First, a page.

Published daily by the Lowy Institute

Aid & Development links: 2016 not so bad, a Lagos holiday, UK frets and more

Visitors celebrate New Year's Eve in front of Cologne Cathedral, Germany (Photo by Maja Hitij/Getty Images)
Visitors celebrate New Year's Eve in front of Cologne Cathedral, Germany (Photo by Maja Hitij/Getty Images)

  • For many 2016 felt like a punch in the guts. Max Roser helps provide some perspective with his Our World In Data website. Writing for the Washington Post, he discusses why we are programmed to think things are getting worse and tend to ignore or overlook the slow transformations that change our world for the better.
  • The Centre for Global Development has released its 2016 Commitment to Development Index, a holistic aggregator of a developed countries pro-poor country policies. It is summarised here. Australia has fallen from equal 10th to 17th since 2015.
  • A new report (summarised here) tallies all financial resources that are transferred between rich and poor countries each year and found that, despite record aid and remittance levels, the flow of money from rich countries to poor countries pales in comparison to the flows that run in the other direction.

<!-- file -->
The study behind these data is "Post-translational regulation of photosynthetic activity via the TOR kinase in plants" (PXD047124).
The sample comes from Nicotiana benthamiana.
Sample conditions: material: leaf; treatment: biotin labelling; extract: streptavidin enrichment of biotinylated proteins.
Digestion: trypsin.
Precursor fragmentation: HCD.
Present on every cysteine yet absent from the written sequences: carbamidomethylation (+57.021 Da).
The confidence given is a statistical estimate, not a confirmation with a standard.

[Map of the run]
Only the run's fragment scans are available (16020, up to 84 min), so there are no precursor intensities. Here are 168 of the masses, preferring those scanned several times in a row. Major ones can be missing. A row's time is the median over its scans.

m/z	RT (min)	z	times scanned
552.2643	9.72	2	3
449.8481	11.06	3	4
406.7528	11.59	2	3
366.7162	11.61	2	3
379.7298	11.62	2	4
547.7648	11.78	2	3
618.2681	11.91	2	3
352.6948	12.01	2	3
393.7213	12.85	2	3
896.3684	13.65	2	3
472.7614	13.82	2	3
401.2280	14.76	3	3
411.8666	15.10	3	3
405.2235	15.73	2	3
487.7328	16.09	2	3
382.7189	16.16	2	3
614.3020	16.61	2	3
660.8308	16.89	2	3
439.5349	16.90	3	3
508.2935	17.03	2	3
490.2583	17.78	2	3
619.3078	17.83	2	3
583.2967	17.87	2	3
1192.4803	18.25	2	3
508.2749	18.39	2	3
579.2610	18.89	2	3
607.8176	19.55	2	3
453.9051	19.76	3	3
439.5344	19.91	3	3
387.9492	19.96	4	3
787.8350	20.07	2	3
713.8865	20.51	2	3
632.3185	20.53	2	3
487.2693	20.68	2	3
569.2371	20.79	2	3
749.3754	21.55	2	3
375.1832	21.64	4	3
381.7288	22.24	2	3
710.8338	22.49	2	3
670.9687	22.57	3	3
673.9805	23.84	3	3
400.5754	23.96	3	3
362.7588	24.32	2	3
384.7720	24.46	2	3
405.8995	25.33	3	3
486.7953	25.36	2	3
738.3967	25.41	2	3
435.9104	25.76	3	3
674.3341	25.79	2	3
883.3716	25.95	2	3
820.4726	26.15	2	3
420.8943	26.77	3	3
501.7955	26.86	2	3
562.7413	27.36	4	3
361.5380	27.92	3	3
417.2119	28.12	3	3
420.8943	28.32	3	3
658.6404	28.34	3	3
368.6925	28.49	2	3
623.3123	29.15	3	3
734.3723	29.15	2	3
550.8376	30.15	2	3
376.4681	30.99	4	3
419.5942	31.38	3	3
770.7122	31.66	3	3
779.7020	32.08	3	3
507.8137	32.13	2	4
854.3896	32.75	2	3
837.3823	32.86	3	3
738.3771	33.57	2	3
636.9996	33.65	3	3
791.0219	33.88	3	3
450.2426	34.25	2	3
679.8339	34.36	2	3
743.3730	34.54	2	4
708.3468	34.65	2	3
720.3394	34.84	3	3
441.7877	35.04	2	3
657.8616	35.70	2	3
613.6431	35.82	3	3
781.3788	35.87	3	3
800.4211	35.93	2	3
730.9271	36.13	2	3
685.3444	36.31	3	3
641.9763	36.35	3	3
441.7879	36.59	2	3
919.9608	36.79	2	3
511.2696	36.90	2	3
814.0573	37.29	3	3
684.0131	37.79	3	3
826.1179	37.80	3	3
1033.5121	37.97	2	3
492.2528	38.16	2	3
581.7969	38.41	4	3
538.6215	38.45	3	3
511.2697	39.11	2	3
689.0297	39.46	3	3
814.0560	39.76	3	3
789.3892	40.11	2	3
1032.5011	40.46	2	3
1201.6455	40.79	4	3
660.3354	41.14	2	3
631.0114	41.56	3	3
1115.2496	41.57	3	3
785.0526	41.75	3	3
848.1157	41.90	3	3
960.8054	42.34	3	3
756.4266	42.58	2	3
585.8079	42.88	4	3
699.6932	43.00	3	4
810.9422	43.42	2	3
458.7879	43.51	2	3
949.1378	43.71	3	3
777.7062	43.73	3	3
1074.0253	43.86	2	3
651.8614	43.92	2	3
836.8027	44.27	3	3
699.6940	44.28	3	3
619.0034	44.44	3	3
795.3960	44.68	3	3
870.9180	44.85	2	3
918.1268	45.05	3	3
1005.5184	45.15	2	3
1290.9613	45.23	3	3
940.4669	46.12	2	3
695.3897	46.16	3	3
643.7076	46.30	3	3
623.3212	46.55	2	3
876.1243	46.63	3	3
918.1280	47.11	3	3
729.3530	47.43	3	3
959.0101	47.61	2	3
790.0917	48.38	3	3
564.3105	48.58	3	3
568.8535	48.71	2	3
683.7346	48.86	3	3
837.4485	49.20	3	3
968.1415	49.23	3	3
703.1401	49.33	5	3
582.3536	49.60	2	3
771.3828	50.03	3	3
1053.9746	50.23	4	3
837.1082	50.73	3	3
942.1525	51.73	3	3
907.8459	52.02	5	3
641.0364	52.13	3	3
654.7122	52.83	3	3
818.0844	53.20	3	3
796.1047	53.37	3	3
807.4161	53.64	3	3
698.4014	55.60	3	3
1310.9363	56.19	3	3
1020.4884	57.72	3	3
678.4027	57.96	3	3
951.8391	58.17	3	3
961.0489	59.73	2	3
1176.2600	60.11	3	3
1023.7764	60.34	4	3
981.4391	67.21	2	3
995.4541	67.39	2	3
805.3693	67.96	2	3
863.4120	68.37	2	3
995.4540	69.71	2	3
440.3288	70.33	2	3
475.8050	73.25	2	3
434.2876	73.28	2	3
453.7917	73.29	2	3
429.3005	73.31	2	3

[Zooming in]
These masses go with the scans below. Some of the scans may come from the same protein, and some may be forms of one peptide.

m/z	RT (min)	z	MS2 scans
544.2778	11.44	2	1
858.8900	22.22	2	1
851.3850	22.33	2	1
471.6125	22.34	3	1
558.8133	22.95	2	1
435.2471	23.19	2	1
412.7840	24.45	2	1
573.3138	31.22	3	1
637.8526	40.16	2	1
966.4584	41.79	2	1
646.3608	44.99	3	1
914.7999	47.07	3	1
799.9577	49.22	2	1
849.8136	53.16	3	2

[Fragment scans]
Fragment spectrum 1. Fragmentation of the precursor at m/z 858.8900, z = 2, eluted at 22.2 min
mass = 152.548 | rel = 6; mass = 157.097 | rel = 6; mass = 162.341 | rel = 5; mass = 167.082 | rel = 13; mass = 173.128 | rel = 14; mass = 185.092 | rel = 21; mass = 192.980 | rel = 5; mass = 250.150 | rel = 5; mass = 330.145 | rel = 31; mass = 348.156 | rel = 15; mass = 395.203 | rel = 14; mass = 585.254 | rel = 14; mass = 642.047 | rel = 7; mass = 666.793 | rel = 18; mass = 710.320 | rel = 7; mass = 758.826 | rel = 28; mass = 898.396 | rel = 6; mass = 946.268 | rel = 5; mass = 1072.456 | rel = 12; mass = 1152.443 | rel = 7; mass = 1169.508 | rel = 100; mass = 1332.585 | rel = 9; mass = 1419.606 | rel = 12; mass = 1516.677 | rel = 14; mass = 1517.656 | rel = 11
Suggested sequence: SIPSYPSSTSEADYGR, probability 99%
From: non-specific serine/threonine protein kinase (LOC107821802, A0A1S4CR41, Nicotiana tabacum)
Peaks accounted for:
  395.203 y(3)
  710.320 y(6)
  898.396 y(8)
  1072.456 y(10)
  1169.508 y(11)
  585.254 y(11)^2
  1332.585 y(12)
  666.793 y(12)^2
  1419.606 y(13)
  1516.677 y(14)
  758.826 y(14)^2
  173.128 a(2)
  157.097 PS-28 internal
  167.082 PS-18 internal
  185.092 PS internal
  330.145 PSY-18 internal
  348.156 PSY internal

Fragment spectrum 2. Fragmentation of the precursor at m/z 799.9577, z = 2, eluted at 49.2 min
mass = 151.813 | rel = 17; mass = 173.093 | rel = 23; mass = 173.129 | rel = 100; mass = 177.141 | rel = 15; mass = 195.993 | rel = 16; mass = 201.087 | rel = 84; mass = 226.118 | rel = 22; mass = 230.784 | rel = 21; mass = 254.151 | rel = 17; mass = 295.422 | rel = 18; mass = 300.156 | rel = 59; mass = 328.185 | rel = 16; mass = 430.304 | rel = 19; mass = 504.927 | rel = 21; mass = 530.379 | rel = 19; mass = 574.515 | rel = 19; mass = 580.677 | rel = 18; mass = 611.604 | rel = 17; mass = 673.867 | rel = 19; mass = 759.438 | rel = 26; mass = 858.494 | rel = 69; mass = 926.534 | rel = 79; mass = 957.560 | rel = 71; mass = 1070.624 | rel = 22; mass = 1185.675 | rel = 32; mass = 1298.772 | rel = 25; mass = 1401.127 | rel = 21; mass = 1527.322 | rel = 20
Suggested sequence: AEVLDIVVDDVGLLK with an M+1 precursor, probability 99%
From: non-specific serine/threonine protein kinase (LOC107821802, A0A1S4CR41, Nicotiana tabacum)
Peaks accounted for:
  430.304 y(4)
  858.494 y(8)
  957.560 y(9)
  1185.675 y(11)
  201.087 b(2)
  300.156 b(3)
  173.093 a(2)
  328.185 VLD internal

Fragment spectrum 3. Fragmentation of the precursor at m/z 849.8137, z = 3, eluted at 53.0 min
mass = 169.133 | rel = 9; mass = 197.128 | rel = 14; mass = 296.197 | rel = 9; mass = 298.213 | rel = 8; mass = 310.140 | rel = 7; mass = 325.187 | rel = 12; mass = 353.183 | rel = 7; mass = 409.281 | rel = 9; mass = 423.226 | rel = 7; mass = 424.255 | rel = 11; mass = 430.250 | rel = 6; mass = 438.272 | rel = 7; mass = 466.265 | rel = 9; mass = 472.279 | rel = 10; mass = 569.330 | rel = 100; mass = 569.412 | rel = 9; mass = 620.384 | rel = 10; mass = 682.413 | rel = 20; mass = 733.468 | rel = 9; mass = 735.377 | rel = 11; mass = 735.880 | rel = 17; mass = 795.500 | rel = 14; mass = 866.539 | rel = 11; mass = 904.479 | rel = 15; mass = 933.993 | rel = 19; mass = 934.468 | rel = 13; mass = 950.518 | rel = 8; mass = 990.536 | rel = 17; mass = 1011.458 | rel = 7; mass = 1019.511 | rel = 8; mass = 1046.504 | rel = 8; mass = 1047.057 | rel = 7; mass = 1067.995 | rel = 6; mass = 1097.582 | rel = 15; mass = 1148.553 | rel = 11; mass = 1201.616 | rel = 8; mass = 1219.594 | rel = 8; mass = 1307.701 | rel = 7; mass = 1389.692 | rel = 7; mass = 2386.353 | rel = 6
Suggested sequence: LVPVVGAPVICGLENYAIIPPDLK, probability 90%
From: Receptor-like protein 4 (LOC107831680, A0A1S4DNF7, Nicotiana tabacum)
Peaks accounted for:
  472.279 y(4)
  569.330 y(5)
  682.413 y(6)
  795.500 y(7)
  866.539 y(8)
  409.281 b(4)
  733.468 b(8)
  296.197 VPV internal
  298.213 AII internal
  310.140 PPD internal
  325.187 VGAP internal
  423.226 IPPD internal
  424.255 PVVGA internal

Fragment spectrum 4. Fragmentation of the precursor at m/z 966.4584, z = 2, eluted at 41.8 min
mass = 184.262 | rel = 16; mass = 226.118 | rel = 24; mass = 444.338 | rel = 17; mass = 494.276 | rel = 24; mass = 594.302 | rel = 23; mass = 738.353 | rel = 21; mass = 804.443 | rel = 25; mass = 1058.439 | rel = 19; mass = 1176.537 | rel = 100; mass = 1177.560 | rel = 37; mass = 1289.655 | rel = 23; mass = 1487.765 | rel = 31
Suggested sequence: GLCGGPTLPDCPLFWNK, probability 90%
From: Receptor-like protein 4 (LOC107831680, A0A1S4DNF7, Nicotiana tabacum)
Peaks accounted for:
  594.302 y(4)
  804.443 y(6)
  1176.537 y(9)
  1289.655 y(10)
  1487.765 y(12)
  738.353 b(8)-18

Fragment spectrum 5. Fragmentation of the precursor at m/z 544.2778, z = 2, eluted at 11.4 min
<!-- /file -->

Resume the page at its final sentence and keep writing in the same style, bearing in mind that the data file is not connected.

• Oxfam is continuing its campaign against inequality, with a new report launched at the start of the World Economic Forum in Davos noting that the world’s eight richest people have the same wealth as the poorest 50%.
  • USAID will again go without a leader as Gayle Smith departs with the Obama administration. You can read her 14-page exit memo here.
  • Meanwhile, The Economist details how frustration is growing in the UK over the newfound largesse of its aid program.
  • Tyler Cowen writes of his (odd) decision to take a holiday to Lagos, Nigeria, a city with one of the worst reputations on the planet, to check out its gross domestic product.
  • One of my favourite development bloggers Chris Blattman was on a recent episode of the EconTalk podcast (another great resource) discussing his research into sweatshops.
  • The Devpolicy team provides further analysis of their audit of Australian aid transparency. Their original report was picked up by the ABC earlier this year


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